Modest Decline in Total Pork Consumption Forecast in 2007

Total pork consumption in 2007 is forecast down by 2% to 2.404 million MT. Total imports are forecast modestly lower by 2% to 1.121 million MT (Generic Pork; down 3% at One million MT, Prepared and Processed Products; up 10% at 121,000 MT).

The decline is mainly due to modest imports of frozen pork. On the other hand, imports of chilled pork are projected modestly up. This will benefit U.S. and Canadian sales of chilled pork (which tends to be of higher value).

Monthly imports of generic pork, chilled and frozen combined, are estimated at around 83,000 MT on the average through 2007. Year-end stocks are forecast down by 18% to a tight 200,000 MT. Meanwhile, Japanese imports of prepared and processed products will continue to grow, mostly because of expanded sales of seasoned ground pork. Seasoned ground pork is not subject to the gate price system and has a 20% ad valorem duty.

Domestic Slaughter Forecast Lower Slightly in 2007

Domestically, Japan will see a slight decline in hog slaughter numbers, projected at 16.150 million head (or 1.24 million MT). The decline is mainly due to the continued exist from the industry of small and medium scale producers. Forecast household consumption and domestic hog slaughter prices are flat.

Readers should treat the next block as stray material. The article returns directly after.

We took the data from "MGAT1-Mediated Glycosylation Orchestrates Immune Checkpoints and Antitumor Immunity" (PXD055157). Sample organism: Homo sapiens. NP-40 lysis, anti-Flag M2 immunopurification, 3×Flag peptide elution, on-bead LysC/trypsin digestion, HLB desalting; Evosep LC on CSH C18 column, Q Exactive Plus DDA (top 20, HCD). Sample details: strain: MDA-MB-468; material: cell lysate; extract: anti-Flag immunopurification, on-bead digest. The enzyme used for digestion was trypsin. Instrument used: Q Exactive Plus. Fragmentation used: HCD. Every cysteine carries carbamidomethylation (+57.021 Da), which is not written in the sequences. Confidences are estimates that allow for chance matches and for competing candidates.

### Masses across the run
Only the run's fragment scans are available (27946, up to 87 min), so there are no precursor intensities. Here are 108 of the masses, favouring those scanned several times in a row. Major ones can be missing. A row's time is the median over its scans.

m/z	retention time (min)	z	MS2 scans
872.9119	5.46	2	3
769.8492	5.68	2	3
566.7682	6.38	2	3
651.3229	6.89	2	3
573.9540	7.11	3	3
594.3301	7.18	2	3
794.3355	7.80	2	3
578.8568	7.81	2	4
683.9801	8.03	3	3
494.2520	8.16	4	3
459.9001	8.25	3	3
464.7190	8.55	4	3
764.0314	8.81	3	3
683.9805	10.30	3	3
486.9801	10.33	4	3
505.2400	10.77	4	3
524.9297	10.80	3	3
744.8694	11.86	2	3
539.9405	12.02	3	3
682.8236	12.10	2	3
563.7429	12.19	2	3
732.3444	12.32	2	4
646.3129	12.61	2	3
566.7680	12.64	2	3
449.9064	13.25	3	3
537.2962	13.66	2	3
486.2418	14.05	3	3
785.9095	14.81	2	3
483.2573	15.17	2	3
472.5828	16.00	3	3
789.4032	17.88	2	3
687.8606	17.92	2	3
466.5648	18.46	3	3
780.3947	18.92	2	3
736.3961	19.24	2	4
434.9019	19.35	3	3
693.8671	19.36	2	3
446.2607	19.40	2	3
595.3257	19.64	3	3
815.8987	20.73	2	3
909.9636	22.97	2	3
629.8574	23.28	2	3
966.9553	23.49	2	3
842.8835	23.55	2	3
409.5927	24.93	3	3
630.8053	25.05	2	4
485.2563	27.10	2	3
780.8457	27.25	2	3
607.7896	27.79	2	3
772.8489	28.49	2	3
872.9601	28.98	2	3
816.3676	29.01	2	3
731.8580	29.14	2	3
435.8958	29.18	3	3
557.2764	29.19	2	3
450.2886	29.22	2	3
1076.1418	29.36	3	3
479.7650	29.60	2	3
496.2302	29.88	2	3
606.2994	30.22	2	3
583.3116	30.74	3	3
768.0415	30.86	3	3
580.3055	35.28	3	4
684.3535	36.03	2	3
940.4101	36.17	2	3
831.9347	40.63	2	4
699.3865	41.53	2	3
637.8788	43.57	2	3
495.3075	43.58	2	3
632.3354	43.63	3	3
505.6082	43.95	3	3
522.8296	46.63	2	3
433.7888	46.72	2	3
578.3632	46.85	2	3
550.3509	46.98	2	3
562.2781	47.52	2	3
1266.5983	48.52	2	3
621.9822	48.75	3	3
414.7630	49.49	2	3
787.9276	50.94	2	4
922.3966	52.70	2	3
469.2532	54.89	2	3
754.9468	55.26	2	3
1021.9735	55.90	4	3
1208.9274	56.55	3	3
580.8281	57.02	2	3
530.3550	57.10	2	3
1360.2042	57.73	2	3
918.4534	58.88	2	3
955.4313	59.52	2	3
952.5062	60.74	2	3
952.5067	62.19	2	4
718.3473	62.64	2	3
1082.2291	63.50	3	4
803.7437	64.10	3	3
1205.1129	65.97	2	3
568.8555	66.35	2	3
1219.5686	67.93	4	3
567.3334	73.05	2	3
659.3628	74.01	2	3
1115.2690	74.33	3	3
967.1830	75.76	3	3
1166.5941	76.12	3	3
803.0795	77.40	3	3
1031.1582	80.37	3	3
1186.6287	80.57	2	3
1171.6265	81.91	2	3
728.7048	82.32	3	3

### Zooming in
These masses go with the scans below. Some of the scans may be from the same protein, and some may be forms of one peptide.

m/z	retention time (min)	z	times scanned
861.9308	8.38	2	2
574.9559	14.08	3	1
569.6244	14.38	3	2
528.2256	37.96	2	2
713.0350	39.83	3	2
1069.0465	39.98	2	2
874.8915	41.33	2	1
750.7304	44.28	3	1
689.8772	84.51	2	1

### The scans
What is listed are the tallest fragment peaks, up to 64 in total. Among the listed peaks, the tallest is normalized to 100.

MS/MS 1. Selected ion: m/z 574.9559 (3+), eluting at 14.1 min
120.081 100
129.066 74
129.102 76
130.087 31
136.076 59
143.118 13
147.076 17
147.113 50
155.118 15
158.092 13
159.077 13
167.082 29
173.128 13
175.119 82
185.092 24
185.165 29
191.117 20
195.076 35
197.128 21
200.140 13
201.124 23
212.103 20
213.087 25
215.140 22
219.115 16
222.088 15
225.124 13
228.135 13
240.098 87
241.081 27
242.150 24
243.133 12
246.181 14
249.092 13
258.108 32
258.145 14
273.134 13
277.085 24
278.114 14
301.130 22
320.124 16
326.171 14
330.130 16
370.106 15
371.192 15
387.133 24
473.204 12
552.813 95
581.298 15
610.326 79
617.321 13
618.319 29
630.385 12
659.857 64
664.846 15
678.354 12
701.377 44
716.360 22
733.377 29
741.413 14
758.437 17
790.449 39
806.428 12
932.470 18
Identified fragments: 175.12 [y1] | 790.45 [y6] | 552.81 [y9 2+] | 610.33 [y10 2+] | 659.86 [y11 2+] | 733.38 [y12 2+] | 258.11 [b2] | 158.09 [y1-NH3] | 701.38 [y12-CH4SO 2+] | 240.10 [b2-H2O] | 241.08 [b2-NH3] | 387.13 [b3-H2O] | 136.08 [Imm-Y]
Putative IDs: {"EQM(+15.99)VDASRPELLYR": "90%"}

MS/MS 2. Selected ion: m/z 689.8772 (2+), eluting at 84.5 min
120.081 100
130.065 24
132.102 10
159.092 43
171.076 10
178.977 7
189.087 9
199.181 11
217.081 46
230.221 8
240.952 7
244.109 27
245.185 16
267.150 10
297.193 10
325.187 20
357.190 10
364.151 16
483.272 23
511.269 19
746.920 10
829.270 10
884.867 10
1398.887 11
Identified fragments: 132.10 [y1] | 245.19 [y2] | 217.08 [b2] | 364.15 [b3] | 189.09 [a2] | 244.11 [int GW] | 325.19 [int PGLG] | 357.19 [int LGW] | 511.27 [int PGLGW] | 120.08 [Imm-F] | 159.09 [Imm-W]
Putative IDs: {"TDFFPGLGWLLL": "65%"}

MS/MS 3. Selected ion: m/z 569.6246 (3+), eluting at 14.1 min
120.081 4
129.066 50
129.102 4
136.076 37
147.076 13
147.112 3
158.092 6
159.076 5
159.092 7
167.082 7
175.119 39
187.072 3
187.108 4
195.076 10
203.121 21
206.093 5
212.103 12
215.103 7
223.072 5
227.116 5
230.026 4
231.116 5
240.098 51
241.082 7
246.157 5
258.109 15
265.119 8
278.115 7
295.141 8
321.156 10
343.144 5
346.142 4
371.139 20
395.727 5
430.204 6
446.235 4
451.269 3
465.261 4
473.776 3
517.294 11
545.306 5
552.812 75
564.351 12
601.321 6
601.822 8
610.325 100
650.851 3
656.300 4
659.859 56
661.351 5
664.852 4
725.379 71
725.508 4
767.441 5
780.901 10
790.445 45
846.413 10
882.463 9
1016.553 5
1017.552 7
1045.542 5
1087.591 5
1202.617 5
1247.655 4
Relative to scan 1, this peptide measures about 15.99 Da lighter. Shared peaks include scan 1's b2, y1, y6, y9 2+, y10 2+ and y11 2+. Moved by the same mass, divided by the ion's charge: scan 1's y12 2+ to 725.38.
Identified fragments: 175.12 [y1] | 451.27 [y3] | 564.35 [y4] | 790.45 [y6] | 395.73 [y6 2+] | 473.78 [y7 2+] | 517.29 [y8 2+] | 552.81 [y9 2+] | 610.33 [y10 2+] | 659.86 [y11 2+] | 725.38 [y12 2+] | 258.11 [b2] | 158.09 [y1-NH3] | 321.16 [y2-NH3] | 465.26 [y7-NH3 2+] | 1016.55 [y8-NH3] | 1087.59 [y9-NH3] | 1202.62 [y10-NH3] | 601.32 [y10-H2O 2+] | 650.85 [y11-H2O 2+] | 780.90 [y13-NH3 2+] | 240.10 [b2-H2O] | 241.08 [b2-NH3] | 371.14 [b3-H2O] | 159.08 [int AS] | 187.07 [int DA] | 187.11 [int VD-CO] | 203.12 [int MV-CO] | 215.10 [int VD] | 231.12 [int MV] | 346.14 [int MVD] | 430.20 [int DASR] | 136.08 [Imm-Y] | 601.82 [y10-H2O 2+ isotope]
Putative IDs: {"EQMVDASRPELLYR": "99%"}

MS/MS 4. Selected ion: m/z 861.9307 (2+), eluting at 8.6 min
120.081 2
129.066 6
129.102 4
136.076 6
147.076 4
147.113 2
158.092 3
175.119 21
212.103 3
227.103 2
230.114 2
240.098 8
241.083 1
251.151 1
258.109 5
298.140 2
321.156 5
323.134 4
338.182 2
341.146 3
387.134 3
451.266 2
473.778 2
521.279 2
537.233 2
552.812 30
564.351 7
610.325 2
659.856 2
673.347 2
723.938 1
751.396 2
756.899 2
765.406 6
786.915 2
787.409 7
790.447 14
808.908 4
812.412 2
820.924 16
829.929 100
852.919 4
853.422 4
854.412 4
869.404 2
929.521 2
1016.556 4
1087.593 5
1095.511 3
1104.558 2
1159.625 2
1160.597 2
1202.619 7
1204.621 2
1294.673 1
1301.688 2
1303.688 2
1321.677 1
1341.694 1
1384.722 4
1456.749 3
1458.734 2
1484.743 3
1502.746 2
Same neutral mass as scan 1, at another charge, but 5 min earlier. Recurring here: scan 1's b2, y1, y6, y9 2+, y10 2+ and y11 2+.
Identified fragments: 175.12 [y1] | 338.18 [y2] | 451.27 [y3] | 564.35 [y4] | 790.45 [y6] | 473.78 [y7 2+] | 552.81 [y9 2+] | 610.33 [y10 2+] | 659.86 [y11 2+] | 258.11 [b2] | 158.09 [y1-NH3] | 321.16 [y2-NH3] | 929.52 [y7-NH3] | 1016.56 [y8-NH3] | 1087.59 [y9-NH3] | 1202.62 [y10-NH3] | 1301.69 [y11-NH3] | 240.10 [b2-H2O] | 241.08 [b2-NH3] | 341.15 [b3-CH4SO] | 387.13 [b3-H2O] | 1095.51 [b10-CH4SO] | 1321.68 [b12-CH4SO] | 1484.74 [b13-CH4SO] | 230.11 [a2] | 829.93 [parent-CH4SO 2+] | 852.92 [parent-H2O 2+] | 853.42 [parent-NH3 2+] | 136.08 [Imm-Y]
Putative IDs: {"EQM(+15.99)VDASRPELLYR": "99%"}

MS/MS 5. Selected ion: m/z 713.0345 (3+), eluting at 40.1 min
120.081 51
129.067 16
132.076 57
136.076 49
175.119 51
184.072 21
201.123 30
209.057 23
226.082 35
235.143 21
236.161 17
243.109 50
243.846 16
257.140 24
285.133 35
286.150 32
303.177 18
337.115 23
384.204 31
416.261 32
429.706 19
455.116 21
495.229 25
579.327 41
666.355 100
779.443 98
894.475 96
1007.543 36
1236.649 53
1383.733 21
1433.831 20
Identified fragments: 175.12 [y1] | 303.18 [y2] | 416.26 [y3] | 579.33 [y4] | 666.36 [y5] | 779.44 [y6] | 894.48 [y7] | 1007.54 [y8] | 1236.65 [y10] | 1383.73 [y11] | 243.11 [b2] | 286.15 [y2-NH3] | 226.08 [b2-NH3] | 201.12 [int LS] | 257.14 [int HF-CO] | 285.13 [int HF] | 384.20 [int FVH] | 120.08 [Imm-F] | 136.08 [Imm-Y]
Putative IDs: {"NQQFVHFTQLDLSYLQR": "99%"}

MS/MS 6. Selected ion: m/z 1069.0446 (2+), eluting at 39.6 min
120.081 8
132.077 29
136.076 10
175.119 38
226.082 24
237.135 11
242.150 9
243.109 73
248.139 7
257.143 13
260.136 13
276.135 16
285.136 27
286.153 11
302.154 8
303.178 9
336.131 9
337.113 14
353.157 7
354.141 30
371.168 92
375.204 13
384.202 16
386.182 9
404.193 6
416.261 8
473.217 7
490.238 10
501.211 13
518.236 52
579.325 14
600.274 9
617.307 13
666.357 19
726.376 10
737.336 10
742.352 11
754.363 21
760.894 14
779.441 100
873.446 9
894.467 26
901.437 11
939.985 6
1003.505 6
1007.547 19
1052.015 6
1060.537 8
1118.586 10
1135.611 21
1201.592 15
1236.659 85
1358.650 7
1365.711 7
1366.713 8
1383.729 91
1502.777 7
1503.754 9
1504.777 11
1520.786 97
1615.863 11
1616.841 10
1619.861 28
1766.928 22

Market Opportunities Exist for U.S. (Non-Beef) Sausage Products

Building on last year’s trend, sausage products, mainly from China and other Asian countries, are expected to make continued inroads into the Japanese market. Sausage products are not subject to the gate price system and have a 10% ad valorem duty. Market opportunities exist for U.S. sausage products, keeping in mind that no beef-containing processed products are currently allowed.

No Pork Safeguard Envisaged in JFY 2007

The import pork safeguard is not expected to be triggered in JFY 2007 (See table 9).

2006 Situation Summary

Revised Swine and pork PS&D figures for CY 2005 and 2006 are constructed based on preliminary production, trade, and stock data available to date.

Total Pork Consumption Fell Slightly in 2006

In 2006, total pork consumption was down 2% to 2.449 million MT primarily due to a large cut back in the imports of frozen pork. The government’s crack down on illegal pork imports had the effect limiting imports of frozen pork for use in manufacturing processed meat products. As a result, abnormally large stocks declined by 19% to 243,000 MT by-year end (See table 11).

Meanwhile, relatively stable household consumption in 2006 held average wholesale prices of domestic pork unchanged (See table 2 and 10). Also, relatively solid food service sector demand for imported chilled pork led to increases seen in imports of chilled pork from the United States, Canada and Mexico.